Benign paroxysmal positional vertigo is one of the most common forms of dizziness. In fact, about 20% of people who go to the doctor for a dizzy spell will be diagnosed with BPPV. What is it? How common is it? How can you find natural relief? We’ll answer these questions in our article.
Table of Contents
Vertigo refers to a false sensation of movement. For example, the room may seem to spin, or you may feel like you are moving while sitting still or lying down. That feeling you get after spinning in a circle really fast is self-induced vertigo. If you get back from a cruise and still feel like you are rocking after getting back on dry ground – that’s vertigo too.
BPPV often occurs following a head or neck injury. At other times, it is due to degeneration. This explains why BPPV cases spike after age 40 and continue on the rise into a person’s 60s (with only slightly fewer cases in 70 and 80-year-olds). After age 90, vertigo occurrence seems to drop off dramatically, likely because people who make it to that age don’t have as many health problems.
Many cases of vertigo resolve on their own in a relatively short period of time, but if you are dealing with recurring bouts of vertigo, it is time to seek help. No one wants to fall and get injury during a sudden vertigo attack, and it can become dangerous if it happens while working high up on a ladder or while driving a motor vehicle.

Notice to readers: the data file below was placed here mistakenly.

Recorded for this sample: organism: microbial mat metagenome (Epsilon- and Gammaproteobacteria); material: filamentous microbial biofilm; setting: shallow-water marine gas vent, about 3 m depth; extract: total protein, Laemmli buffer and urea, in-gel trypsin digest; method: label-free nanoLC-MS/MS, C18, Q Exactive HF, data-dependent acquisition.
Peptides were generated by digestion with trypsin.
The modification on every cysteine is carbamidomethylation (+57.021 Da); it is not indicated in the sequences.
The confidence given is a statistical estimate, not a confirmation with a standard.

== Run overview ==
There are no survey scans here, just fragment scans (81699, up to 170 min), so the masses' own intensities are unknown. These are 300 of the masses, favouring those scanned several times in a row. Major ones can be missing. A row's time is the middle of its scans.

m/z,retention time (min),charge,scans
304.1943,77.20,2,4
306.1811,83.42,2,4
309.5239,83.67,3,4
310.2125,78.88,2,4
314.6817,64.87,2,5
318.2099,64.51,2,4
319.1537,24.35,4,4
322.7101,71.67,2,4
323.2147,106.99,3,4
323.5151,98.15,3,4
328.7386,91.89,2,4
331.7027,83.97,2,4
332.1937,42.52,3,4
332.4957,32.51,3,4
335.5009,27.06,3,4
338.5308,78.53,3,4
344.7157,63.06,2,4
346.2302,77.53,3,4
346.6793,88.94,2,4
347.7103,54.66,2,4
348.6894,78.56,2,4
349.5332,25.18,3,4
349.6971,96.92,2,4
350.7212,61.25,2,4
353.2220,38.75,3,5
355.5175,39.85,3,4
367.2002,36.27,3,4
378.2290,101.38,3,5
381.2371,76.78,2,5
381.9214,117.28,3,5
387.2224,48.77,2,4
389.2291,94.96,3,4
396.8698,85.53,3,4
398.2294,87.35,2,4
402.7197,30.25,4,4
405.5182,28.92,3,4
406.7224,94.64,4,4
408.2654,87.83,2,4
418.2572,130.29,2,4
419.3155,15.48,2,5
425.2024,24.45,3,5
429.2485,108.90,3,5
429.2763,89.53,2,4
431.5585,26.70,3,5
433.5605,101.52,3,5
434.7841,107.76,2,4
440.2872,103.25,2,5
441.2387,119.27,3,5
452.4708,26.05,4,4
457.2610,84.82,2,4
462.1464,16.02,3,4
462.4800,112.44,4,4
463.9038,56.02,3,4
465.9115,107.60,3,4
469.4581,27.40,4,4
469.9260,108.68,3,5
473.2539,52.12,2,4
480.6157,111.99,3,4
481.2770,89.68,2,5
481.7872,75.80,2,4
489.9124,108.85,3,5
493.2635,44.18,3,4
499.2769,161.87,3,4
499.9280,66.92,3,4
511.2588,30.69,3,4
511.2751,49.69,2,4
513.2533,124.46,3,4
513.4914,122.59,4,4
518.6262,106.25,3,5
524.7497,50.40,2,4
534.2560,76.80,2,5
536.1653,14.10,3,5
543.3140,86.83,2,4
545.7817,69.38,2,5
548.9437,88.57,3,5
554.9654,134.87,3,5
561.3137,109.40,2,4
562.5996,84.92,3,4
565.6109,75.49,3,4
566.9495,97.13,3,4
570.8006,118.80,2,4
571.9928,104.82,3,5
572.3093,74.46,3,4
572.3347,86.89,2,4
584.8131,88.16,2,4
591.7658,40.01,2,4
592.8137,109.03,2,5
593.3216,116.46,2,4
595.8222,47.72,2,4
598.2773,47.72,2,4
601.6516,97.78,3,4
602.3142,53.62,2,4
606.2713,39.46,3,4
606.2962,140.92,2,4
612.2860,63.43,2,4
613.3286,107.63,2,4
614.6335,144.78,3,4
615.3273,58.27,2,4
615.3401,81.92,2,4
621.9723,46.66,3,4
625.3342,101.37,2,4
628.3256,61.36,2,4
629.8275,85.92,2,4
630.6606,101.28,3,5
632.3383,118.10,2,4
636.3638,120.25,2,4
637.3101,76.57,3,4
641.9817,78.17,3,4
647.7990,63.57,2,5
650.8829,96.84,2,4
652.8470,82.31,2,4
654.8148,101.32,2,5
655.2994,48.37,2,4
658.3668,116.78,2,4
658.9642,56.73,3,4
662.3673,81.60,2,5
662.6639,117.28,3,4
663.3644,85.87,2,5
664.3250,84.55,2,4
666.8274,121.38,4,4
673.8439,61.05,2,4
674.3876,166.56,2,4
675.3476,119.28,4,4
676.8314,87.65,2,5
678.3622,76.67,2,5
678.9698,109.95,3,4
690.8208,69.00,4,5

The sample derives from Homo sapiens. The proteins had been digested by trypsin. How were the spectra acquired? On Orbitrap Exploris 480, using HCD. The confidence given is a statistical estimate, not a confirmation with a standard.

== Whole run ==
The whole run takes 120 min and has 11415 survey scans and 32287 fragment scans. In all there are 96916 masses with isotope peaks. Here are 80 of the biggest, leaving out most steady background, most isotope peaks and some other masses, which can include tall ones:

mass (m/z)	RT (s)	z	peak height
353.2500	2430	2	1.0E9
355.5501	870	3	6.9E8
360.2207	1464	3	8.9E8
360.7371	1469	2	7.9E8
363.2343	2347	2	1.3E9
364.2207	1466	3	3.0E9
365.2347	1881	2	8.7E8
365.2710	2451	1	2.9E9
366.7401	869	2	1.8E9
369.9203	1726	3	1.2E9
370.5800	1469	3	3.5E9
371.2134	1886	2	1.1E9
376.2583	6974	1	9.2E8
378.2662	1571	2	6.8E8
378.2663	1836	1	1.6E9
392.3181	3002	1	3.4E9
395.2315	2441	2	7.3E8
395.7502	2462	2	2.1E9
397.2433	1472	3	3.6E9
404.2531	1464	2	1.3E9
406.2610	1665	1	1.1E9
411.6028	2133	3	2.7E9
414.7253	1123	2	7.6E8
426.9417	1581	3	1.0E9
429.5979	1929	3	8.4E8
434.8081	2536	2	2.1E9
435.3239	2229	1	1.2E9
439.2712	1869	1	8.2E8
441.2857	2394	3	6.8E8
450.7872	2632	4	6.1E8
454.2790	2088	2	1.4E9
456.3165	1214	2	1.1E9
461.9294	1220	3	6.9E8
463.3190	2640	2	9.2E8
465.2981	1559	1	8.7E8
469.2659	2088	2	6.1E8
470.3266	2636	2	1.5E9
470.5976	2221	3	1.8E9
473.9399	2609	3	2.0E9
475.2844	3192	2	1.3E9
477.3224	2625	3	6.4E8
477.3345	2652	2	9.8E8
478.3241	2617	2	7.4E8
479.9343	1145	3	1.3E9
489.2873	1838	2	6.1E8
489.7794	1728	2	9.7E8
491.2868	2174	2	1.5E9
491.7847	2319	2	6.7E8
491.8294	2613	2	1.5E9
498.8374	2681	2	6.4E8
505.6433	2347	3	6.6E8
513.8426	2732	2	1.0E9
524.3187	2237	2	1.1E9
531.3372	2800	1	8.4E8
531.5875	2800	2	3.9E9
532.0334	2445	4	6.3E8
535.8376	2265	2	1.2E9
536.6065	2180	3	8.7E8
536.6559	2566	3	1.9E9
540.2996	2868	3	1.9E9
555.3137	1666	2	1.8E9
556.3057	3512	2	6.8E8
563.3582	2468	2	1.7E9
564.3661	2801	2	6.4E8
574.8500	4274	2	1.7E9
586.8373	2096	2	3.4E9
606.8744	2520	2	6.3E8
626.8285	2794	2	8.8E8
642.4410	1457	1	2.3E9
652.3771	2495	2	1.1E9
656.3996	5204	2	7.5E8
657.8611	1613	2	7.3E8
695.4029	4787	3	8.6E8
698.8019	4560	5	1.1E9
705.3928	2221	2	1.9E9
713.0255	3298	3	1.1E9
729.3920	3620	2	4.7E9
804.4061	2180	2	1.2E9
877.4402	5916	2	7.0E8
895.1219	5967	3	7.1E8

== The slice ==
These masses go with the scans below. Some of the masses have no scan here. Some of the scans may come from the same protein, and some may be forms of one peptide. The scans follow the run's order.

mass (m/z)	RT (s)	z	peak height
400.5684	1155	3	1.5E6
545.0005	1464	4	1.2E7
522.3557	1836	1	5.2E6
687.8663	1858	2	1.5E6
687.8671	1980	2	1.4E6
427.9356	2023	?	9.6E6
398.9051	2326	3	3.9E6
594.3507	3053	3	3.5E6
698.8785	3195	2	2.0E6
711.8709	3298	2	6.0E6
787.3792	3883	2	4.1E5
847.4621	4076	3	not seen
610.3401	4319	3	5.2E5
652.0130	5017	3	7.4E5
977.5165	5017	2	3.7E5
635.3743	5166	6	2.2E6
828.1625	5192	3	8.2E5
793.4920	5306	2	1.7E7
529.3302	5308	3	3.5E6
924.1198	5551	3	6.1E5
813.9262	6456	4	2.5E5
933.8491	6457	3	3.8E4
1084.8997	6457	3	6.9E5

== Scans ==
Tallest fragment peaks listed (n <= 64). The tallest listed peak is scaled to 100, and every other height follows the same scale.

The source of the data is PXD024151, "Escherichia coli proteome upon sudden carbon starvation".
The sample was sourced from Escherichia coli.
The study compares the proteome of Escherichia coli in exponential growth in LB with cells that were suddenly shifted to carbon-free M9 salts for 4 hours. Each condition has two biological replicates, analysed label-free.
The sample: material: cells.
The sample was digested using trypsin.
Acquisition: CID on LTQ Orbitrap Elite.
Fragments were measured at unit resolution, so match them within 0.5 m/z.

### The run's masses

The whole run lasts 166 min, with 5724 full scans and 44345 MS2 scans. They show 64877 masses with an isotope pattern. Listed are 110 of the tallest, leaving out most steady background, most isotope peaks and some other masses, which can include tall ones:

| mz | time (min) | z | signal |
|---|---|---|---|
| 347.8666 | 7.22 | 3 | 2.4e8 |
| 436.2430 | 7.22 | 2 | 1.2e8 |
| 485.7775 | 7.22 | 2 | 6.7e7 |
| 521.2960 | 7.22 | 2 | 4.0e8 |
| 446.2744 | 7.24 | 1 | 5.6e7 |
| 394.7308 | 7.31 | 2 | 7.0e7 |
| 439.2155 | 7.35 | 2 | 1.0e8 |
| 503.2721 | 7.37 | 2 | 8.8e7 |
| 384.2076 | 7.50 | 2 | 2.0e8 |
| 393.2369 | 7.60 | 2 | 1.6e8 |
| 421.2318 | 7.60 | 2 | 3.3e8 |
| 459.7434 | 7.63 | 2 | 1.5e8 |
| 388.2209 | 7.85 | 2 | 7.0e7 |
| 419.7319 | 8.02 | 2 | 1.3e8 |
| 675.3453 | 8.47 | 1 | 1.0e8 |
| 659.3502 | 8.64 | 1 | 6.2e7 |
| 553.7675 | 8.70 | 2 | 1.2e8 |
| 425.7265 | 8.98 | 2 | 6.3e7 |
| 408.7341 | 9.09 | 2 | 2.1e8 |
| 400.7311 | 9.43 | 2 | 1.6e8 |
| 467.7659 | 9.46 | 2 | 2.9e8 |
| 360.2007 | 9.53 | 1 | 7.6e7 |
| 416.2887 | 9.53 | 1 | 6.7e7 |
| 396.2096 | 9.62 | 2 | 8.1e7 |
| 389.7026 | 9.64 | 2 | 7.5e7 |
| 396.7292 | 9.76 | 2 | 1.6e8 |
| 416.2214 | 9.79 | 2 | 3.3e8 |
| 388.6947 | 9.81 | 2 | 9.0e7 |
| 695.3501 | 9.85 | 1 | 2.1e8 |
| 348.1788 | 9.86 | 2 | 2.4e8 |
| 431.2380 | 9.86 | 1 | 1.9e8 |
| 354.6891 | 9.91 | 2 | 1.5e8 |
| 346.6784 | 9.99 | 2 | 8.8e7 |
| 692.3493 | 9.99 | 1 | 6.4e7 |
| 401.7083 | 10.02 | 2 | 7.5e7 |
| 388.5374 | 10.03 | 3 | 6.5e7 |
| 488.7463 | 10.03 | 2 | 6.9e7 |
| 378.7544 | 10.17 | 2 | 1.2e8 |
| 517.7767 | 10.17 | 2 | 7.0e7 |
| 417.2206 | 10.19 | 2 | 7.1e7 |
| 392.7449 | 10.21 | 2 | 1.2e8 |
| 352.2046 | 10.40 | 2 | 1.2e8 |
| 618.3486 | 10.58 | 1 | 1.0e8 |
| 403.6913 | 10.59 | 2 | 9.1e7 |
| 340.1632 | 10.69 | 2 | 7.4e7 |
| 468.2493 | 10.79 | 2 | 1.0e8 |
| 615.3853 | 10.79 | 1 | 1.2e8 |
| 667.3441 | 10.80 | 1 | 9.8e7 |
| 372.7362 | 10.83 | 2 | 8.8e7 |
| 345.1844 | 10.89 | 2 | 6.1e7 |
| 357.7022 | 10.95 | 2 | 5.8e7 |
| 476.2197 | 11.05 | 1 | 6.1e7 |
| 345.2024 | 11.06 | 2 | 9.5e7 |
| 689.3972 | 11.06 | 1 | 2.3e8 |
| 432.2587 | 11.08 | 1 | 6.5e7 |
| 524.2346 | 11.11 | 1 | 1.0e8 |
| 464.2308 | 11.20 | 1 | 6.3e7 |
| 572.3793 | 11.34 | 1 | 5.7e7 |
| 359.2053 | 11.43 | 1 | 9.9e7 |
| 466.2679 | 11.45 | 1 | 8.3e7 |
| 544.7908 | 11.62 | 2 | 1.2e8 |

Fortunately, the underlying cause of vertigo is often simple to fix. If an upper cervical subluxation is affecting the vestibular system, a gentle adjustment may be able to provide some immediate relief along with long-term benefits. To learn more, contact an upper cervical practitioner in your area.
The content and materials provided in this web site are for informational and educational purposes only and are not intended to supplement or comprise a medical diagnosis or other professional opinion, or to be used in lieu of a consultation with a physician or competent health care professional for medical diagnosis and/or treatment. All content and materials including research papers, case studies and testimonials summarizing patients' responses to care are intended for educational purposes only and do not imply a guarantee of benefit. Individual results may vary, depending upon several factors including age of the patient, severity of the condition, severity of the spinal injury, and duration of time the condition has been present.